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P.E.I. celebrates Global Biotech Week with Sept. 24 panel discussion

Martin Yuill, left, director of Emergence Bioscience Business Incubator in Charlottetown, talks with Ken Rotondo, president and founding partner of the U.S. company Mind Geonomics Advisors, at the launch of Global Biotech Week (Sept. 24-30) on Monday at the Delta Prince Edward.
Martin Yuill, left, director of Emergence Bioscience Business Incubator in Charlottetown, talks with Ken Rotondo, president and founding partner of the U.S. company Mind Geonomics Advisors, at the launch of Global Biotech Week (Sept. 24-30) on Monday at the Delta Prince Edward. - Terrence McEachern

CHARLOTTETOWN, P.E.I. - Mentoring new biotech companies can have some challenges, especially as times and technology change over the decades.

But there are some universal, “never fail” practices and advice that still hold true.

That was one topic a panel of biotech mentors discussed at the Global Biotech Week celebration on Sept. 24 at the Delta Prince Edward.

“I’ve never really been led wrong by a customer,” responded mentor Robert Kincaide.

“In the broader sense, of course, they’ll want a better deal or something like that. But, in principle, what the customer really needs done, and why, that foundation transcends every decade … But the starting point of business is you solve a customer’s need on a sustainable basis and maintain a point of excellence and differentiation in that thought and keep motivating your organization towards that … (It) has worked every decade and will work for the next 10 more decades.”

Kincaide began his career at Procter & Gamble in brand development and has more than 40 years of new product and strategic brand development. The other mentors on the panel were David Hankinson, Byron Beeler, Wayne Fisher, Dale Zacijeck and Don Ridley. Volunteer mentors work with the incubator’s 66 client companies while 10 companies receive group mentorship by invitation only.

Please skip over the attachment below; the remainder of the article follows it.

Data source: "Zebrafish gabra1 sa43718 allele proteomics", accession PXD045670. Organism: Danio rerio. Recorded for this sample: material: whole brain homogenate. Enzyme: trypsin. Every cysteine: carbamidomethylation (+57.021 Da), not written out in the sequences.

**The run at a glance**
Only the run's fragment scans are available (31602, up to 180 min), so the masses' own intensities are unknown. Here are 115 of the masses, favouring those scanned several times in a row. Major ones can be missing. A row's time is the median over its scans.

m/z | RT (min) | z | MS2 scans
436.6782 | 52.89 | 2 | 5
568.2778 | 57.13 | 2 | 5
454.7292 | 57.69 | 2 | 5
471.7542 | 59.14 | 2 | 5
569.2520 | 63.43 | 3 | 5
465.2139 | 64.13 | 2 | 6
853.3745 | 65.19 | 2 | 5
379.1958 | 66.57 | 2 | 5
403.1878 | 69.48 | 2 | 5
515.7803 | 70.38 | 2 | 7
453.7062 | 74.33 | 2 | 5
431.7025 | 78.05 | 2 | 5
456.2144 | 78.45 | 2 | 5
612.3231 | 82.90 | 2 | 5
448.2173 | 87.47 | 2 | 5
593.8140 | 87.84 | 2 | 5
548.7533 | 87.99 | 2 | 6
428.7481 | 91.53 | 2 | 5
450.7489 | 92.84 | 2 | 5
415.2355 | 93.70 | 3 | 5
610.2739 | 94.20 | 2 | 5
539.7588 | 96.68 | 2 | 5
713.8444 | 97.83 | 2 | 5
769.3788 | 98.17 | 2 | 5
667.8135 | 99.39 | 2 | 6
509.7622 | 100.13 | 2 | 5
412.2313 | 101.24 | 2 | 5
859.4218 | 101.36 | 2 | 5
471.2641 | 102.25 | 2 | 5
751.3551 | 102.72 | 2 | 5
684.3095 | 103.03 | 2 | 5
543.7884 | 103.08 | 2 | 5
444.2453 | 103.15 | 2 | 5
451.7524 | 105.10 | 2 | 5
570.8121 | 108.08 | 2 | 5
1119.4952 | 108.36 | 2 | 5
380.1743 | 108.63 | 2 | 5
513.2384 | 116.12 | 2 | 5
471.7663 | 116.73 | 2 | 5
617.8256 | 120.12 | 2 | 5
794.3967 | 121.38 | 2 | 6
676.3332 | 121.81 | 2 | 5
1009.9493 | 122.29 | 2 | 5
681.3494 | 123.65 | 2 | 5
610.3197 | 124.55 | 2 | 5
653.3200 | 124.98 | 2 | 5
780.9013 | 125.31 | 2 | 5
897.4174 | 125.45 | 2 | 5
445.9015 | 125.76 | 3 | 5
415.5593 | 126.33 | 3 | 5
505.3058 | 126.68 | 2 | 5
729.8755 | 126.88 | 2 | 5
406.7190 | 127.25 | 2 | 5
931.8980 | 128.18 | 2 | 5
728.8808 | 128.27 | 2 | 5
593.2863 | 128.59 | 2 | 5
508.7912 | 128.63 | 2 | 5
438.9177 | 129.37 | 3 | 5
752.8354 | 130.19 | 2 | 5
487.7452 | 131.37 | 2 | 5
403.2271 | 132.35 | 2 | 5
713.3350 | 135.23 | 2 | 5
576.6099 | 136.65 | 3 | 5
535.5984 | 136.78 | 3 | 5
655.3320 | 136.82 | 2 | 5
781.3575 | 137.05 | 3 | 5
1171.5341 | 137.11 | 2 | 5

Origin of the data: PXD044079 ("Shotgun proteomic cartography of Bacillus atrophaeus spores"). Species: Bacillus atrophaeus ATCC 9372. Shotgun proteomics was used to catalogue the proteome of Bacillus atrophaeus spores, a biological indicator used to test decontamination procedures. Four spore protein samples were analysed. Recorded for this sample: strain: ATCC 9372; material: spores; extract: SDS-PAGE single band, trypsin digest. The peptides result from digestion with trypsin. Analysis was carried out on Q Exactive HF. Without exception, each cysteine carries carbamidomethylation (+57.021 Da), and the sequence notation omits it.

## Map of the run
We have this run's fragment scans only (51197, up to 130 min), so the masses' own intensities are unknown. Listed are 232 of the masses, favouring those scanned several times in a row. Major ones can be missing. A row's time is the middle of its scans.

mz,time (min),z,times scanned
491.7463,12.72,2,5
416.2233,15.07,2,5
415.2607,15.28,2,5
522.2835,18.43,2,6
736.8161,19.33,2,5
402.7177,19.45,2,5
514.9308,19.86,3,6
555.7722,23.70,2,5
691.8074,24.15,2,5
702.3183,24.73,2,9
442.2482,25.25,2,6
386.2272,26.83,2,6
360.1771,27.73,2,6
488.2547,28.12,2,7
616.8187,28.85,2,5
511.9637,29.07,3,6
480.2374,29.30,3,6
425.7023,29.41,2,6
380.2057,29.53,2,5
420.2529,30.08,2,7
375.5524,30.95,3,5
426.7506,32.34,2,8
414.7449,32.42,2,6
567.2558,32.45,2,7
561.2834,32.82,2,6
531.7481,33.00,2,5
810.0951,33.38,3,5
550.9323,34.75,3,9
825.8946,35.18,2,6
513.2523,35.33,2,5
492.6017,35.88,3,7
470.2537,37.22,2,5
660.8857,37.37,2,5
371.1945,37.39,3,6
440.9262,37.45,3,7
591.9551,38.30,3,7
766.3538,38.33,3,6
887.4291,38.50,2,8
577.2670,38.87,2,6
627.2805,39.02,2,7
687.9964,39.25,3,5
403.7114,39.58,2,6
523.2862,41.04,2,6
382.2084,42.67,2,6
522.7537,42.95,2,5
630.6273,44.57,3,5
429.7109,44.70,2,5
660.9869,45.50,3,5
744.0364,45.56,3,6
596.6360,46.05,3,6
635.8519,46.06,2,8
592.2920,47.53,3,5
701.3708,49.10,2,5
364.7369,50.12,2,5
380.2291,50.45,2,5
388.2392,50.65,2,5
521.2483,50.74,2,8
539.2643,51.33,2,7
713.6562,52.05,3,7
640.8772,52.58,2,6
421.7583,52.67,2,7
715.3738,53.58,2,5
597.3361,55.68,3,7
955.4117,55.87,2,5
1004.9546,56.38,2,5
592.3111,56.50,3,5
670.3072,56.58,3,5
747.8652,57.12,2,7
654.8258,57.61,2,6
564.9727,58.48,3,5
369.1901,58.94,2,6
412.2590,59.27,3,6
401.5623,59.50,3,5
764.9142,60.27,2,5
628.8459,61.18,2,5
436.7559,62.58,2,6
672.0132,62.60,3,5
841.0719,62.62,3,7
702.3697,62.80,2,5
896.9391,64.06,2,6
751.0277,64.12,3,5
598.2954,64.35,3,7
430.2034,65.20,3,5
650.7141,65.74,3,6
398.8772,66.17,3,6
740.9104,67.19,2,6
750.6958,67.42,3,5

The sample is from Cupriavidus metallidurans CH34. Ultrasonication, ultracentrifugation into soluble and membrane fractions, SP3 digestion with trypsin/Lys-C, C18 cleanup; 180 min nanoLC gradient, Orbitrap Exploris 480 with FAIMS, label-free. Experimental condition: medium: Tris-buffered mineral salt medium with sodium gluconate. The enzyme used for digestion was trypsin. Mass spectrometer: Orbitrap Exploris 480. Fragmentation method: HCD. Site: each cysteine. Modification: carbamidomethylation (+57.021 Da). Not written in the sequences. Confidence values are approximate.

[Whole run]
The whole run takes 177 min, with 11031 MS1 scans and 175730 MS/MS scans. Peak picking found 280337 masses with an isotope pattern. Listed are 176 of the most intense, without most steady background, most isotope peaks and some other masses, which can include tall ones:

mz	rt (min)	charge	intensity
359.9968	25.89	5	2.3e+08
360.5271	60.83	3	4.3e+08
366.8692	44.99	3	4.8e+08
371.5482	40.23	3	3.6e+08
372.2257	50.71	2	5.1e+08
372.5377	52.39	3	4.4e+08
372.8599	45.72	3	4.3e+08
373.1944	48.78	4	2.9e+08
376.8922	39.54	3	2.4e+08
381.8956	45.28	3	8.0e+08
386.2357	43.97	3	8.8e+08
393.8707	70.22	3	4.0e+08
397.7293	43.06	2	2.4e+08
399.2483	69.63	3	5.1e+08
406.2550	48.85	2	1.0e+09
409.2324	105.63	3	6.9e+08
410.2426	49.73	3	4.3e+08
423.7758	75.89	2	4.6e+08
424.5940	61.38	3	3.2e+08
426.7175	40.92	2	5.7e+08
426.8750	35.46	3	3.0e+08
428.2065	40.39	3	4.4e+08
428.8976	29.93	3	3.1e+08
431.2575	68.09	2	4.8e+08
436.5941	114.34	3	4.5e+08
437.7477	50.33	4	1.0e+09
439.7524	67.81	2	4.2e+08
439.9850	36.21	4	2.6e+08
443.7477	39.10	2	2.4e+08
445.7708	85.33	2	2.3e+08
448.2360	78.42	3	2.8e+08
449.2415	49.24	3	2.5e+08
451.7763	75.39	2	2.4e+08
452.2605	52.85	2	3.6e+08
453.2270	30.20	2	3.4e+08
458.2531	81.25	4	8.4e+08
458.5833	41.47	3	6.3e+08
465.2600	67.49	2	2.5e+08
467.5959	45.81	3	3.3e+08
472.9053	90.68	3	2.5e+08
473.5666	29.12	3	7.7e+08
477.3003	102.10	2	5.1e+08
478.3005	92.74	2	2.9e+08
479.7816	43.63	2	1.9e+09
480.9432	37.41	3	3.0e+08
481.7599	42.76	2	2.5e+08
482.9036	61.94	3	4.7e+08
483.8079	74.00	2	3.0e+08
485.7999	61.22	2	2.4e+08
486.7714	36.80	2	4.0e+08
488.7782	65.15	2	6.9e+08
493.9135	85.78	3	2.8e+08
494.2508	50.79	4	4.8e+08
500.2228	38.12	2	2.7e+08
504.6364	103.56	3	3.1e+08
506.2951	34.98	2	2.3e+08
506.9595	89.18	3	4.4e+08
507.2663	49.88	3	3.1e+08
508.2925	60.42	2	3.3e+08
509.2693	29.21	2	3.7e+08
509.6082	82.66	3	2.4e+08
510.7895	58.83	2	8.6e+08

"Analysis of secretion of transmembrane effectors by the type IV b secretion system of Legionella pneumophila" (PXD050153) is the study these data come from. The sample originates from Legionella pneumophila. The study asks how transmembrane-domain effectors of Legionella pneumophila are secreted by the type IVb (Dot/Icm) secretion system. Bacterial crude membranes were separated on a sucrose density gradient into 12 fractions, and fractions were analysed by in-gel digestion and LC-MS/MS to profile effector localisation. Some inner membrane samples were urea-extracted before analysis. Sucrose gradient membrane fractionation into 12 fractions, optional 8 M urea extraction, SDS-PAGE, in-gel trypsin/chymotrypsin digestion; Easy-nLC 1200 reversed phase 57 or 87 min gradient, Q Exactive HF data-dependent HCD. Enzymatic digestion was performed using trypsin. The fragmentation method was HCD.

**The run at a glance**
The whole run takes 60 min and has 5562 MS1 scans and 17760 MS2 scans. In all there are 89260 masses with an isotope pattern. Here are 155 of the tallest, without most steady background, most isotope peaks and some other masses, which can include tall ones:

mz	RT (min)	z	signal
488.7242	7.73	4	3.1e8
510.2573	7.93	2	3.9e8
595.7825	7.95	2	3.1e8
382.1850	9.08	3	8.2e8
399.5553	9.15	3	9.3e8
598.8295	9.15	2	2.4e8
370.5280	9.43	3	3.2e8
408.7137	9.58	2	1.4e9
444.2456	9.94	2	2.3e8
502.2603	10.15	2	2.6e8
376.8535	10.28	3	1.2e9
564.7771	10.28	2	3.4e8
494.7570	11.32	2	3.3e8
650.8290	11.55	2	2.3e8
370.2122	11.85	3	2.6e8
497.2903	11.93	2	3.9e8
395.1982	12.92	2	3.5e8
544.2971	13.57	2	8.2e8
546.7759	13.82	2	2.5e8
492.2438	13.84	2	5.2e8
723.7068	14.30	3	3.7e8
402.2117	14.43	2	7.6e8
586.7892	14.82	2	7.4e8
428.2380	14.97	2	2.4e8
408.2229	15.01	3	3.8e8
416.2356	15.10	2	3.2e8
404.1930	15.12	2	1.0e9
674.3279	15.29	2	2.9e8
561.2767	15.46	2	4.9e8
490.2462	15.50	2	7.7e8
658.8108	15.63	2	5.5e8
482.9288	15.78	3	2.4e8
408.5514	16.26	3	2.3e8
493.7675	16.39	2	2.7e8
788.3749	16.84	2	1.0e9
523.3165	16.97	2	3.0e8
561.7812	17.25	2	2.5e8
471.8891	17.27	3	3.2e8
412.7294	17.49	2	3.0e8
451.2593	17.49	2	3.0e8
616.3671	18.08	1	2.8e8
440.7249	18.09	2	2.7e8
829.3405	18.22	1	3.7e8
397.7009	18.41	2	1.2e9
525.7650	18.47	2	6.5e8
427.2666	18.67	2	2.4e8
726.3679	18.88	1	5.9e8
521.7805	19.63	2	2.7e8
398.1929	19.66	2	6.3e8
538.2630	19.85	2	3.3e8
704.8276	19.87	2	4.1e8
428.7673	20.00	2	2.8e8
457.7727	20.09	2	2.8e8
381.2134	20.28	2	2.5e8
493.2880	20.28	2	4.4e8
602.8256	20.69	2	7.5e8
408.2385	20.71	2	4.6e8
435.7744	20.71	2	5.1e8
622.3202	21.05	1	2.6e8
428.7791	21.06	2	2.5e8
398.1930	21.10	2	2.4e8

“What’s fueling that growth is identifying and nurturing early stage bioscience startup companies. So again, that’s why that angle is particularly important, because they will be the big companies of the future, obviously, and the job creators of tomorrow.”
Martin Yuill

This year’s event was co-organized by the P.E.I. BioAlliance and Emergence Bioscience Business Incubator in Charlottetown. Other activities planned for the week include a biotech, beer and trivia event.

“From our point of view, the importance really is attracting new, young companies out of the bedroom, basement or garage. It’s finding new companies, and using an occasion like this, to demonstrate the value of an incubation program and the value that mentorship provides to early stage startup companies,” said Martin Yuill, the incubator’s director.

Besides the mentor panel (in the afternoon session), other activities on Monday included a panel discussion by local entrepreneurs (business founders) and the keynote address by Ken Rotondo, president and founding partner of the U.S. company Mind Geonomics Advisors. Premier Wade MacLauchlan also spoke at the event and made a declaration of Global Biotech Week on Prince Edward Island.

On the topic of “never fail” universal practices and advice, Hankinson (a retired senior executive with experience in the international pharmaceutical industry) added that a fundamental that hasn’t changed is surrounding yourself with the best talent, and “getting them involved in the business so they feel a part of it.”

“It’s extremely important that everybody knows what the goal is, everybody knows what they’re accountable for and they buy in,” he said.  

Global Biotech Week (Sept. 24-30) has been celebrated on P.E.I. since 2006. Since then, according to the P.E.I. BioAlliance, the number of biotech companies on P.E.I. has grown from around 12 to more than 55 – and the number of employees has grown to more than 1,600.

Yuill added that the event helps keep the focus on the growing biotech and bioscience sectors and how they contribute to P.E.I.’s economy.

“What’s fueling that growth is identifying and nurturing early stage bioscience startup companies. So again, that’s why that angle is particularly important, because they will be the big companies of the future, obviously, and the job creators of tomorrow,” he said.

Twitter.com/terry_mcn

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